What I especially like is that this analysis does not focus only on aid. Too often, we measure the extent of our international solidarity by the amount of aid we give, and not by all the other important things that rich countries do (or don’t do) which affect developing countries at least as much as – probably much more than – giving them money.
Apologies for parochialism, but I was struck that the UK has fallen this year from 6th place to 12th place, out of 22 countries. David Roodman, the uber-geek (and I mean that in a good way) who designed and runs the index, said this:
“The U.K.’s aid giving slowed in 2007, the latest year for which complete data are available, while its exports of arms to undemocratic regimes such as Pakistan and Saudi Arabia ticked upward.”
The UK scores in the Commitment to Development Index are depressed by the index’s judgement that there is insufficient rigor in tackling corruption by UK firms operating overseas, a high level of arms exports to undemocratic and poor countries, high agricultural subsidies, tight controls on immigration from the poorest countries, and restrictive intellectual property laws on plant types and data.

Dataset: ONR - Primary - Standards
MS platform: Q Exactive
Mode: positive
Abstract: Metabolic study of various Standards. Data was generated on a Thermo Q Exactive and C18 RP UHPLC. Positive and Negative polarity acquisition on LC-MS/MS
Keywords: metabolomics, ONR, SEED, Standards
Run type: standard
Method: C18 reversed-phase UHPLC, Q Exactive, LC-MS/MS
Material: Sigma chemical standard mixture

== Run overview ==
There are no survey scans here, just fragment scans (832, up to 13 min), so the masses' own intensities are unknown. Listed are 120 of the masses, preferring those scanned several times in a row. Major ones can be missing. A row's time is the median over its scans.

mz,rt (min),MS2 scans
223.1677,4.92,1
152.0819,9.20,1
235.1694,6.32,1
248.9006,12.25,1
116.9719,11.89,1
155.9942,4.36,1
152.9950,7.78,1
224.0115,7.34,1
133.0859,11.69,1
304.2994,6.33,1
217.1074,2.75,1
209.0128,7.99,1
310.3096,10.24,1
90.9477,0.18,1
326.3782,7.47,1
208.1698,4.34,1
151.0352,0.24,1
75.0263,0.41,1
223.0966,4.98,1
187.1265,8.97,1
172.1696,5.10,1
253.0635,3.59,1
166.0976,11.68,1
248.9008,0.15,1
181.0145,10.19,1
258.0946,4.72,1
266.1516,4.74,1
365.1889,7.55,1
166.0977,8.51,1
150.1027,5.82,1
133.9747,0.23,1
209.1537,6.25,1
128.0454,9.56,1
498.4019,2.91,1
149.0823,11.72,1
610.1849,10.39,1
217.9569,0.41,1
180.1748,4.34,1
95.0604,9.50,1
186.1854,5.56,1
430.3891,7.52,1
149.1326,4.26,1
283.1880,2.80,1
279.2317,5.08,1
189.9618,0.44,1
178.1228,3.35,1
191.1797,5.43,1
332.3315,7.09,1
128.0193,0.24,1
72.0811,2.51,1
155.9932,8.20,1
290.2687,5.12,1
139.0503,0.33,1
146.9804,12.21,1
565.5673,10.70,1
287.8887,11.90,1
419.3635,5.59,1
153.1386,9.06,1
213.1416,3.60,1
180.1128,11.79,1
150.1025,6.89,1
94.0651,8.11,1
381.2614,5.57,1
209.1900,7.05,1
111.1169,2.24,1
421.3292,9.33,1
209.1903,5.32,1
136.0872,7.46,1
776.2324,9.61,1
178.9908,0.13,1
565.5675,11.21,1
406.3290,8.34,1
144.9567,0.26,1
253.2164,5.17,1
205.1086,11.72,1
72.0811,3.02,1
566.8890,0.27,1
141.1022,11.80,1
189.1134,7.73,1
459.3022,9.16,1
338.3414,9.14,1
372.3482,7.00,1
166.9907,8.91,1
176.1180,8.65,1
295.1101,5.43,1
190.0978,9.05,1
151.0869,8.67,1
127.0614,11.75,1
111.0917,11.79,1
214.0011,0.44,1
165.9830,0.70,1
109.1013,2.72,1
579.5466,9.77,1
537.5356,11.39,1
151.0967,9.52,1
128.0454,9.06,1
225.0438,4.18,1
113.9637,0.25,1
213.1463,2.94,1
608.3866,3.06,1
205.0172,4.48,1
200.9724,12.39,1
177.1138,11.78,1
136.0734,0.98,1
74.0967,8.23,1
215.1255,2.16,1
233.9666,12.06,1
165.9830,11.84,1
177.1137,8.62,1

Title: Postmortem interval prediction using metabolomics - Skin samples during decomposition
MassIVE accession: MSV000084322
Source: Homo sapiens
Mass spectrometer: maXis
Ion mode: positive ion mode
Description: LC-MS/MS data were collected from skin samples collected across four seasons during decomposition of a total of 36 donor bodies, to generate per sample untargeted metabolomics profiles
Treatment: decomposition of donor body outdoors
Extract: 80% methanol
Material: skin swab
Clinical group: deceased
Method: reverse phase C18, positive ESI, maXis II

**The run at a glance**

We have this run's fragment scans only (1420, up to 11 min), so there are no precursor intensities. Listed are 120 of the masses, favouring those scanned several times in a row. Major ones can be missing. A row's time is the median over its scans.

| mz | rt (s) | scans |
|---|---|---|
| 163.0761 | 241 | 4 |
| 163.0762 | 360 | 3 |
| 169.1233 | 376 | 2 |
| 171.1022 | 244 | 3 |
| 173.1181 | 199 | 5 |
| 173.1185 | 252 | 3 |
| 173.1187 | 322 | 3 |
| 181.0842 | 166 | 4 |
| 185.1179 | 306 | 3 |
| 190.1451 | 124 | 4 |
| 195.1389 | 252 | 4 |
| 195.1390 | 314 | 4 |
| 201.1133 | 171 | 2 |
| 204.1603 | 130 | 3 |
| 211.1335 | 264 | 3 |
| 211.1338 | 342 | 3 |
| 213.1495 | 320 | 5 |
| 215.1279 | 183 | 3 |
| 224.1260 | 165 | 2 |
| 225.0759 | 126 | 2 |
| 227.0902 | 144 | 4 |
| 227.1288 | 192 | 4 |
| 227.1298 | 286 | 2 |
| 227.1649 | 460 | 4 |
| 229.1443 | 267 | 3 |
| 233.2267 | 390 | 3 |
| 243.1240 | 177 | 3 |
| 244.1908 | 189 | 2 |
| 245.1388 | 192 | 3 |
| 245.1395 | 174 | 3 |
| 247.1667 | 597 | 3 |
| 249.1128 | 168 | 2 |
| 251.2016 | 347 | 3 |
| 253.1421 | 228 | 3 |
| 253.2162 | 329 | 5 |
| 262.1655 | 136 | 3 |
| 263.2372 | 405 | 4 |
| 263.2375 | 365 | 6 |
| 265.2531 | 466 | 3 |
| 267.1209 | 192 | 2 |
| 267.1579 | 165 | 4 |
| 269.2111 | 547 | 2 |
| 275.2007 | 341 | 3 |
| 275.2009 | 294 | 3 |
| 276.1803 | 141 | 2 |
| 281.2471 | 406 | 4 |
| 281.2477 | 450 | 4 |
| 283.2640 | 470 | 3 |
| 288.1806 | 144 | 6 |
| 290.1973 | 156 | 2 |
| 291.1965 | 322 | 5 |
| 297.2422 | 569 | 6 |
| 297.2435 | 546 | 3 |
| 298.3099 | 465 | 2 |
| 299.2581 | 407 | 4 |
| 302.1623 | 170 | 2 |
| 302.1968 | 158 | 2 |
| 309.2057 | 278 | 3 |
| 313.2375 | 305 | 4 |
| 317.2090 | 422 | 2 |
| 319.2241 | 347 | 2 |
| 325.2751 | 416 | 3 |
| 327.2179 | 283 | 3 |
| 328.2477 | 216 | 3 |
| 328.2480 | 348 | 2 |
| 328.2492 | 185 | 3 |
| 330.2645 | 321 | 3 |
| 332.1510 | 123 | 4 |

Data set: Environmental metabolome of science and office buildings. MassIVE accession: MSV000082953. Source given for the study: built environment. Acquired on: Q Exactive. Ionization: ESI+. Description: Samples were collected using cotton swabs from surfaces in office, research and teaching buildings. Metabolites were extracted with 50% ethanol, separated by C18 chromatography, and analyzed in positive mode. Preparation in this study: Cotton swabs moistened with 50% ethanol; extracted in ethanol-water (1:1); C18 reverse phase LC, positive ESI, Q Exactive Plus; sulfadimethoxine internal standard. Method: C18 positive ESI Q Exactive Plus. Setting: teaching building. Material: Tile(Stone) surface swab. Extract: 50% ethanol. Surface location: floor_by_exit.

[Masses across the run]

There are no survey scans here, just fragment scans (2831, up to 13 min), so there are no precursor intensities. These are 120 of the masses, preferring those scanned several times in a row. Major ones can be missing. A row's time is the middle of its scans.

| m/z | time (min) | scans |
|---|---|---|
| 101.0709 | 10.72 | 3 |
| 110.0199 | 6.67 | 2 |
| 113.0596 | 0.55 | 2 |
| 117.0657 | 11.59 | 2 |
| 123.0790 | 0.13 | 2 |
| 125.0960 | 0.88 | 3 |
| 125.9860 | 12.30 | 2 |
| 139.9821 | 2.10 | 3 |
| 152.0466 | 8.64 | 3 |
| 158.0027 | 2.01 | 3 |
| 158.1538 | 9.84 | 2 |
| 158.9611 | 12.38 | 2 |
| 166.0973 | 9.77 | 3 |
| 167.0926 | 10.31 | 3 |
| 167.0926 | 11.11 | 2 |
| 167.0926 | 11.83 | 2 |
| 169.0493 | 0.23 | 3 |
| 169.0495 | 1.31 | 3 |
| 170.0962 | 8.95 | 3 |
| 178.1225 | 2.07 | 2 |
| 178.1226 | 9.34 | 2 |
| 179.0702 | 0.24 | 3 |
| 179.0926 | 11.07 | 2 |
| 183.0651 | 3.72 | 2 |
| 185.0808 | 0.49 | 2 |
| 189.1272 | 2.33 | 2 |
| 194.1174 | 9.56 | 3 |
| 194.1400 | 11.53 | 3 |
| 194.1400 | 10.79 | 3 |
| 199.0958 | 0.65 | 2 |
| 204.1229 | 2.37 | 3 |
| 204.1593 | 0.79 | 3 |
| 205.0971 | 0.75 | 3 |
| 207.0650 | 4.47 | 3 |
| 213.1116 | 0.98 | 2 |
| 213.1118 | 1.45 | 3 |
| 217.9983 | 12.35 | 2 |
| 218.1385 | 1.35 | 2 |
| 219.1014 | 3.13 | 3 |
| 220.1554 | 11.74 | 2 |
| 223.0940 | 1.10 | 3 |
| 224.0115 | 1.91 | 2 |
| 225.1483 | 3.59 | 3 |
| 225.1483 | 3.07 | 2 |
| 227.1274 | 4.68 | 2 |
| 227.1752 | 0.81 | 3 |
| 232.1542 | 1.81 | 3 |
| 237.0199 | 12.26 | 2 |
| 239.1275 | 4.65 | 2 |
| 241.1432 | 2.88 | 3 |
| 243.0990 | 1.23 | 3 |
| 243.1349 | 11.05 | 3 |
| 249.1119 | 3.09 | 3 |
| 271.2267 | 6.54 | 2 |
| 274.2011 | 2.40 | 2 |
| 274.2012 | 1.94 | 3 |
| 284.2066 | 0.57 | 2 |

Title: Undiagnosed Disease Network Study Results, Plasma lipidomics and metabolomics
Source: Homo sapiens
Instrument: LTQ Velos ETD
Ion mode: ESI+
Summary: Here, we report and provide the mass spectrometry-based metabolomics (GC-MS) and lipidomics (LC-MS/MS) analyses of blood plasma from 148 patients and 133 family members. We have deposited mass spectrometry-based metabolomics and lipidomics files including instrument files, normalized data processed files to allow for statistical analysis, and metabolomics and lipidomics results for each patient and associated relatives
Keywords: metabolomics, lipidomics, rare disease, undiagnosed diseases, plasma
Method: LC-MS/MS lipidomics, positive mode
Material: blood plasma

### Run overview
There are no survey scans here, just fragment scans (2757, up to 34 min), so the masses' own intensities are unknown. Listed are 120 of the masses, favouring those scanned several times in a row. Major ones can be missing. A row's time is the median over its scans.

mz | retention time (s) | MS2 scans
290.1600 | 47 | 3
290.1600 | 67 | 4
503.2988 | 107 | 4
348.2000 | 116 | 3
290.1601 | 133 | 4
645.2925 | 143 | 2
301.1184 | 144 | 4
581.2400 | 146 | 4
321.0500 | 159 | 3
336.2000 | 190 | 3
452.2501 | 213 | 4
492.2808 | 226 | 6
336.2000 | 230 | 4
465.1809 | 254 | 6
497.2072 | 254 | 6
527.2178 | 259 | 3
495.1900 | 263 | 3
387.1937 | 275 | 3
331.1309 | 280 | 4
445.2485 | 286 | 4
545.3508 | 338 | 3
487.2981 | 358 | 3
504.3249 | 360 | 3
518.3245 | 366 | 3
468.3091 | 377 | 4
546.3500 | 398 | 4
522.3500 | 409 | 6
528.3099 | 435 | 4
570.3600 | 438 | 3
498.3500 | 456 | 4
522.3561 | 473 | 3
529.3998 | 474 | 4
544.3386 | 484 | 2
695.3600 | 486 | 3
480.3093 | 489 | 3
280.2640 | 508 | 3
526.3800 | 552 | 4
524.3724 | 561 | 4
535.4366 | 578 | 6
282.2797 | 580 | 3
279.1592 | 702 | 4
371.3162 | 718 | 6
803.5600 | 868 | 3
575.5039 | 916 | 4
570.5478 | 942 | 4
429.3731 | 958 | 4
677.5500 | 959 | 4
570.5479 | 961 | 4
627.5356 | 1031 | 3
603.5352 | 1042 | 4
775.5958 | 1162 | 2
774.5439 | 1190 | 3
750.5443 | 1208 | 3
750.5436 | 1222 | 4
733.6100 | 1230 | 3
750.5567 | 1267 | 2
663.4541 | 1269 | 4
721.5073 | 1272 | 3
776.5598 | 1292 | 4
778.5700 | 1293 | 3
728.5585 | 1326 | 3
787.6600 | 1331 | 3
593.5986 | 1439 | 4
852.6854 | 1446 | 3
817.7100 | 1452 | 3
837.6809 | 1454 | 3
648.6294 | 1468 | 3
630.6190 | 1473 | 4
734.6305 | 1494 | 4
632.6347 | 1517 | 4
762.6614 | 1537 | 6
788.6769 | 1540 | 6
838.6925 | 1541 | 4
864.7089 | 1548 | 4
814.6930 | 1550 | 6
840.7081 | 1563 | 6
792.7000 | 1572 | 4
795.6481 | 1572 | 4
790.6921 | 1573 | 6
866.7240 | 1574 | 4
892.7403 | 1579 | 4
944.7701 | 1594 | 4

Officials from other countries sometimes think the UK is a little too pleased with itself about development. I wonder if they will think that, now that UK finds itself in the bottom half of the league table, having been overtaken by six countries (New Zealand, Spain, Australia, Austria, Finland and Canada), the UK should focus a little more on how its own policies affect the developing world.